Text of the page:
Sunday, 1 November 2009

Online dictionaries for Japanese

A tweet from @2nihon the other day alerted me to tangorin, another online Japanese dictionary that I was not aware of. There are quite a few online dictionaries out here, for a variety of languages. Some of them are not so good but there are some excellent dictionaries for Japanese that not only provide meanings, but also example sentences, kanji and kanji stroke order.

If you're looking for good Japanese online dictionaries, these ones work for me...

Denshi Jisho - Good simple to use dictionary. Will accept words in roomaji or kana script. Usually provides useful example sentences to help get the meaning you are looking for. Whatsmore, it automatically optimizes for the iPhone or iPod touch, making it easy to use on these devices.

Tangorin - Although I haven't used this one much as yet, it seems quite comprehensive and simple to use. It allows you to search for words, kanji, examples and even names or classical Japanese. It also gives you the option to sign up, create a profile and build vocabulary lists. One of the best things I have found for this site is the ability to search for different verb forms. If you enter a verb form it will put it into example sentences for you, thereby allowing you to better understand the structure and how it is used.

Jim Breen's WWWJDIC - A fairly comprehensive dictionary that provides meanings, examples and even links to google, google image or wikipedia results for the Japanese word. It is not really visually appealing in its layout but can provide some very useful information on words or phrases.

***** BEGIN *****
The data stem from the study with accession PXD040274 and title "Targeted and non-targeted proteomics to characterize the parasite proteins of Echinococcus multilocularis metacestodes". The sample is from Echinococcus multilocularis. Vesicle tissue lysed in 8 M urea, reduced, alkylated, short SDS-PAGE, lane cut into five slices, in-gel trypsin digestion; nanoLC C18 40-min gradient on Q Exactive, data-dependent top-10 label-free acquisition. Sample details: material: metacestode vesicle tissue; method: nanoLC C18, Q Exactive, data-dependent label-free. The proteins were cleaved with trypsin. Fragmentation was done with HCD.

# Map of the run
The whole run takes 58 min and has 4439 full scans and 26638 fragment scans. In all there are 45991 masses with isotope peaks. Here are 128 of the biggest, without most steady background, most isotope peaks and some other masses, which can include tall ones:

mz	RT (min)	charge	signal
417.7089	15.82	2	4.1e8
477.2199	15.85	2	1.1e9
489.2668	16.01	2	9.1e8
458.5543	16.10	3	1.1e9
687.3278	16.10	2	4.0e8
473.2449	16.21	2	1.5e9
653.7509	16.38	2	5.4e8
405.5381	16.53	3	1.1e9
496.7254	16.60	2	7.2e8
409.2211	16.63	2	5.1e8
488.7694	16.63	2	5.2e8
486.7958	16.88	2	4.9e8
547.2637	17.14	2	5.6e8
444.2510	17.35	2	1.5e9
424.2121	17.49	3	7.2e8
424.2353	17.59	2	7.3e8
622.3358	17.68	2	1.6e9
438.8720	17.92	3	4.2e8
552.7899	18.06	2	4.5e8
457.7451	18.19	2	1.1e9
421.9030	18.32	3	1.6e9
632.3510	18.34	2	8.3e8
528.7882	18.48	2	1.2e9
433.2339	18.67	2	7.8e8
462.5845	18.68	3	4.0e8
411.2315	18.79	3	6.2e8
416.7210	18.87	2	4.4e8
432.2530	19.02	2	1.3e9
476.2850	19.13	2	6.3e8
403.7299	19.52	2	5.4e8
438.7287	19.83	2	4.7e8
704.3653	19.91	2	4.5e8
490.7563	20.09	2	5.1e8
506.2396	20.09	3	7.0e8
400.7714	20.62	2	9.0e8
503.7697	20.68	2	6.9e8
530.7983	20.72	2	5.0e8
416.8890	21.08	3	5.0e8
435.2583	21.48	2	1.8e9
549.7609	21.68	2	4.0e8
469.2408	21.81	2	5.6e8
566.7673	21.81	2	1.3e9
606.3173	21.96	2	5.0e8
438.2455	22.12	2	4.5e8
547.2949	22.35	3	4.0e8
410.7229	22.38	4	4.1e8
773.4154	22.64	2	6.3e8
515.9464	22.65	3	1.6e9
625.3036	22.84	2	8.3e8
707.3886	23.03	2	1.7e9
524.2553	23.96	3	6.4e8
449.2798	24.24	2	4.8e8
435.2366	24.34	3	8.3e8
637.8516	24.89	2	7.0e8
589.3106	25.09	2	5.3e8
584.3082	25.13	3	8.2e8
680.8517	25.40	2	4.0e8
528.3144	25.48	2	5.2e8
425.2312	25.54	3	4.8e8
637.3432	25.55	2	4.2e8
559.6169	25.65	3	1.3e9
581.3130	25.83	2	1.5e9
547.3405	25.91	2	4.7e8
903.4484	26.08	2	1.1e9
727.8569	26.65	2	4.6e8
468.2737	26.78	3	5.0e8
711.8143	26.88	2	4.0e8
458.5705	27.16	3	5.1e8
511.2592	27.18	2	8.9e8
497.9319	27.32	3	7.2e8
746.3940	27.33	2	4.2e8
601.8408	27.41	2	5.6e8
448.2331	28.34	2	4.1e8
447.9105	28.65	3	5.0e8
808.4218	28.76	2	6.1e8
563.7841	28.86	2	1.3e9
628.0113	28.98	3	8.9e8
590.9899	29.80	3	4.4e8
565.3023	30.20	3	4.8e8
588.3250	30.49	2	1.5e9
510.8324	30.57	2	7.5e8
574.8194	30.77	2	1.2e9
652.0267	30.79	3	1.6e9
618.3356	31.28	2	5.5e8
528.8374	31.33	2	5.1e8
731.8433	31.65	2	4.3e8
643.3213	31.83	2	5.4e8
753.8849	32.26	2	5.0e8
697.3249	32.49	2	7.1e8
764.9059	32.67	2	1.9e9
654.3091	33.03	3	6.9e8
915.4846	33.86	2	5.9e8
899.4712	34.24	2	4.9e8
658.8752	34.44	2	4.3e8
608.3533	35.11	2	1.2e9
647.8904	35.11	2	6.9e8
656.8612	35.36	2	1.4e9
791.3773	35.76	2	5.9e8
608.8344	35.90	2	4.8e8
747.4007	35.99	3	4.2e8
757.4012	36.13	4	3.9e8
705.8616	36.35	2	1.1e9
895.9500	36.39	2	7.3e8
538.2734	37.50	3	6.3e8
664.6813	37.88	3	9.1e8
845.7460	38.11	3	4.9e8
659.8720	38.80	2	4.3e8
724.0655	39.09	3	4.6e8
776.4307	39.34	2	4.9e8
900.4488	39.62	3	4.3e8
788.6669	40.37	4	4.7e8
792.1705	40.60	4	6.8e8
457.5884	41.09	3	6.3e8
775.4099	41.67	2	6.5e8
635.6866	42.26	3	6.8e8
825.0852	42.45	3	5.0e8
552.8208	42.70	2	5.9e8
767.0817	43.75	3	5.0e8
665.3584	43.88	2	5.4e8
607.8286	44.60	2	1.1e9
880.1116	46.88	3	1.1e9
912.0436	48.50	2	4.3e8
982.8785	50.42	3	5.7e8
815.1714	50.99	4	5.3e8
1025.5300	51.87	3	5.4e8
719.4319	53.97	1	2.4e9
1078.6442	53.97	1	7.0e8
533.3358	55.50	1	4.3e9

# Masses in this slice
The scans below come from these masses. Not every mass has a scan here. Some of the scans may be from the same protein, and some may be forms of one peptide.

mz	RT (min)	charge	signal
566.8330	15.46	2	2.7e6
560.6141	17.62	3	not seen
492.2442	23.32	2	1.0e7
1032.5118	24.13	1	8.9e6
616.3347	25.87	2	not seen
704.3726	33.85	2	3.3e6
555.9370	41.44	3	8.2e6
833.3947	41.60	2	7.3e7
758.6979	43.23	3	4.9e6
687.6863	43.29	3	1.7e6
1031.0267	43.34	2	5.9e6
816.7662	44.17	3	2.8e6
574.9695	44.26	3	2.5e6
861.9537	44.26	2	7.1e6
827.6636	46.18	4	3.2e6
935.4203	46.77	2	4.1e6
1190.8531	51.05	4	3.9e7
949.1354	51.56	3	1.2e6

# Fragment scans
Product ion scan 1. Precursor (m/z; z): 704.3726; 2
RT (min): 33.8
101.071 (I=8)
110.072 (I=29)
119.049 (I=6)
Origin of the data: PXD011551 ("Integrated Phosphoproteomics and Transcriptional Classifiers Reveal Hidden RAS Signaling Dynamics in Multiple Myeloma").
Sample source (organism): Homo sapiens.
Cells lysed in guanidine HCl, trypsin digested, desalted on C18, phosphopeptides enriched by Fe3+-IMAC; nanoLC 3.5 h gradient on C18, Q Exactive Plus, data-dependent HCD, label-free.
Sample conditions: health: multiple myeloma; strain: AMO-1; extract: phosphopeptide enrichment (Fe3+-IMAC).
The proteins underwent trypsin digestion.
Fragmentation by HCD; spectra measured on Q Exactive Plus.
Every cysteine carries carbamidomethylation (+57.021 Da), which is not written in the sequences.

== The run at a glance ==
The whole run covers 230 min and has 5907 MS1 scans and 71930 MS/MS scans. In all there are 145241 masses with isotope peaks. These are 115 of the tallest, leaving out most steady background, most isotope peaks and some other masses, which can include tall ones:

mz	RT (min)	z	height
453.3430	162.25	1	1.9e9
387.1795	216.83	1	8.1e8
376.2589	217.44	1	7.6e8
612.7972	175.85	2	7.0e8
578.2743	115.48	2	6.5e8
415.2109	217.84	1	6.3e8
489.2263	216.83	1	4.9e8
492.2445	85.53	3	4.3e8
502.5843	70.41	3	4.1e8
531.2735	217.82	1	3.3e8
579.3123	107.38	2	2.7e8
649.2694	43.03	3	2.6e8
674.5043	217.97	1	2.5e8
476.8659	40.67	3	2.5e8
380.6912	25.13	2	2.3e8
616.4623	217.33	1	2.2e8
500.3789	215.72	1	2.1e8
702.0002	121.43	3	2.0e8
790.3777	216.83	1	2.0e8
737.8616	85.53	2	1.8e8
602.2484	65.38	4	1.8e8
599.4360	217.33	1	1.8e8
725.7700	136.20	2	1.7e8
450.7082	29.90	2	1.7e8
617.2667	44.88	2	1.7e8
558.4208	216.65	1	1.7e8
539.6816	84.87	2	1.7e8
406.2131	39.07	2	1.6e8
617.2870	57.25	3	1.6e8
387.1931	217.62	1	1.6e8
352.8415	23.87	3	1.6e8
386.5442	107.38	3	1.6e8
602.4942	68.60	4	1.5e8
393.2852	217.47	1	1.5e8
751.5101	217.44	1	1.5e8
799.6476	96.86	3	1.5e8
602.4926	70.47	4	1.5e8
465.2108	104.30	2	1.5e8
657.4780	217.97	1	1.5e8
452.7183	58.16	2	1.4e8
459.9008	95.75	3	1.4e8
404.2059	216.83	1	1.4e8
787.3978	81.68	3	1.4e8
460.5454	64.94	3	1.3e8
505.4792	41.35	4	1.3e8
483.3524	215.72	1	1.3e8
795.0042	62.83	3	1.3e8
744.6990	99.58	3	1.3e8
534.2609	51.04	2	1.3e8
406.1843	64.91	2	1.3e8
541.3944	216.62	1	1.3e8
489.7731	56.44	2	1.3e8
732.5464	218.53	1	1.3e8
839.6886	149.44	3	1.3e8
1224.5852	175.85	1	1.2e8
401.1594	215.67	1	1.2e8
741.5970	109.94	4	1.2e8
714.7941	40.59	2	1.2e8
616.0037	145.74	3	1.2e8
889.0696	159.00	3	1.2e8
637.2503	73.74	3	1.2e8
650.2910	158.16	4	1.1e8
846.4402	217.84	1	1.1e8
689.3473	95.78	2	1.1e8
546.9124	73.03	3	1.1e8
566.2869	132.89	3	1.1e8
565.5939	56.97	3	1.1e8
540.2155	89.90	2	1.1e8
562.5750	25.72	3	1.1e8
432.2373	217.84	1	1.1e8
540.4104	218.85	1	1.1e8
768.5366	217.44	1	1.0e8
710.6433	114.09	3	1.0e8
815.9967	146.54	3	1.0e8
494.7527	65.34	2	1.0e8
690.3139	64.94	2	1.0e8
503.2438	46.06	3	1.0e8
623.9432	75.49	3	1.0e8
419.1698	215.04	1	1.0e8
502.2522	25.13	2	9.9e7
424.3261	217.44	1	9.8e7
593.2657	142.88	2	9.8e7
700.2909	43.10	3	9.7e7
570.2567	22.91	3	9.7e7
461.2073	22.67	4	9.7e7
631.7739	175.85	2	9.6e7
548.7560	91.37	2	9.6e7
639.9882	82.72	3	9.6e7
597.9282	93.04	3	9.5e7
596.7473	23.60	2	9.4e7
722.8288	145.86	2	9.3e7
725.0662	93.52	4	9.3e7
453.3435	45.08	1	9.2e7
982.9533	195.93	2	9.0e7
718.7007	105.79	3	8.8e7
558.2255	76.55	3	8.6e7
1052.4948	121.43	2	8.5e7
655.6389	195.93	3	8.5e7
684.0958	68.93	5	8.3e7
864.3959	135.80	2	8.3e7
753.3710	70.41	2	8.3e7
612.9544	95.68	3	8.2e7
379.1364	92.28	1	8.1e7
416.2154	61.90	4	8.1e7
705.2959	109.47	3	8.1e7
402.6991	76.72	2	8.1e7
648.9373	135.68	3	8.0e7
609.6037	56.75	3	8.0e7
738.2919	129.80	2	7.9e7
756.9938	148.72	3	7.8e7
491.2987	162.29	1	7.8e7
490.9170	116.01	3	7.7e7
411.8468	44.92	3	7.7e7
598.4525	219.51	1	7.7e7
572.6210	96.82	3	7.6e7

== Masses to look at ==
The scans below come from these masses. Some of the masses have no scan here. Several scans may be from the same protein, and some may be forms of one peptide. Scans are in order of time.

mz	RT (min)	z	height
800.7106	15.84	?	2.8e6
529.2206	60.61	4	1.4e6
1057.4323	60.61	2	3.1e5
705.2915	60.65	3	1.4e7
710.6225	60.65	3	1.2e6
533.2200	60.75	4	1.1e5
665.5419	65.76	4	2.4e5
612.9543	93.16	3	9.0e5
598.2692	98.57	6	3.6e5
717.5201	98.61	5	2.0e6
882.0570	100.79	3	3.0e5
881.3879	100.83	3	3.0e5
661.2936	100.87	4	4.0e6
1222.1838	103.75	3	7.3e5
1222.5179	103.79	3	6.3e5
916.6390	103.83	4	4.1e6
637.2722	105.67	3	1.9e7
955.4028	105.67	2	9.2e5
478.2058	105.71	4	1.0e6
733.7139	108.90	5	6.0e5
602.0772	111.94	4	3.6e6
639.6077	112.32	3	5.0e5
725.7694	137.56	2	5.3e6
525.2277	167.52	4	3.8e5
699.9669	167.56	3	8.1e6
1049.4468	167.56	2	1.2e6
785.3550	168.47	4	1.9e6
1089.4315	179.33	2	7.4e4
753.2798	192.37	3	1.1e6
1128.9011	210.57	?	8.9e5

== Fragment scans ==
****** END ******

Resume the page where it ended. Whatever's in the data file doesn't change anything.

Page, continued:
I haven't used EnglishJapaneseOnlineDictionary for a while but did use it with classes a while back. It could be better than it was before.

For something different, try one of these:

Although it is a little hard to navigate around, Wapedia has a variety of lists. Lists of abbreviated words like ファミコン (famikon), English words of Japanese origin and gairaigo or words that have originated in languages other than Japanese, like Dutch and Portugese. For example, did you know the Japanese word for 'swing' (ブランコ) comes from the Portugese word? Or, the word ランドセル (randoseru), meaning backpack / knapsack, comes from the Dutch word.

Another interesting site is Rikai. It has a cool little tool that allows you to hover over a kanji or word in the page, revealing the reading and meaning for the kanji or word. If you type the address of a Japanese site into the 'box' on the front page it will redirect you to that site and again allows you to place the cursor over a word to reaveal its meaning. Although not 100% effective, it is pretty good.

If your still thinking about Japanese Dictionaries in general, you really should read @rainbohill's post on eduFire, How to Choose the Best Japanese Dictionary.

Posted via web from Js Nihongo


Brett said...
This comment has been removed by the author.
Brett said...

Thanks for the mention Andrew. There are so many tools that sometimes it's hard to keep up. Coupled with the high cost of switching dictionaries it becomes more a question of how you use them to unlock meaning.

I'm wondering how you might incorporate their use in the classroom. When I used the dictionary in primary school it was a tool for discovery, and with a good thesaurus, a way to navigate a path through language based on meaning. I wonder if there is an equivalent book to the thesaurus in Japanese?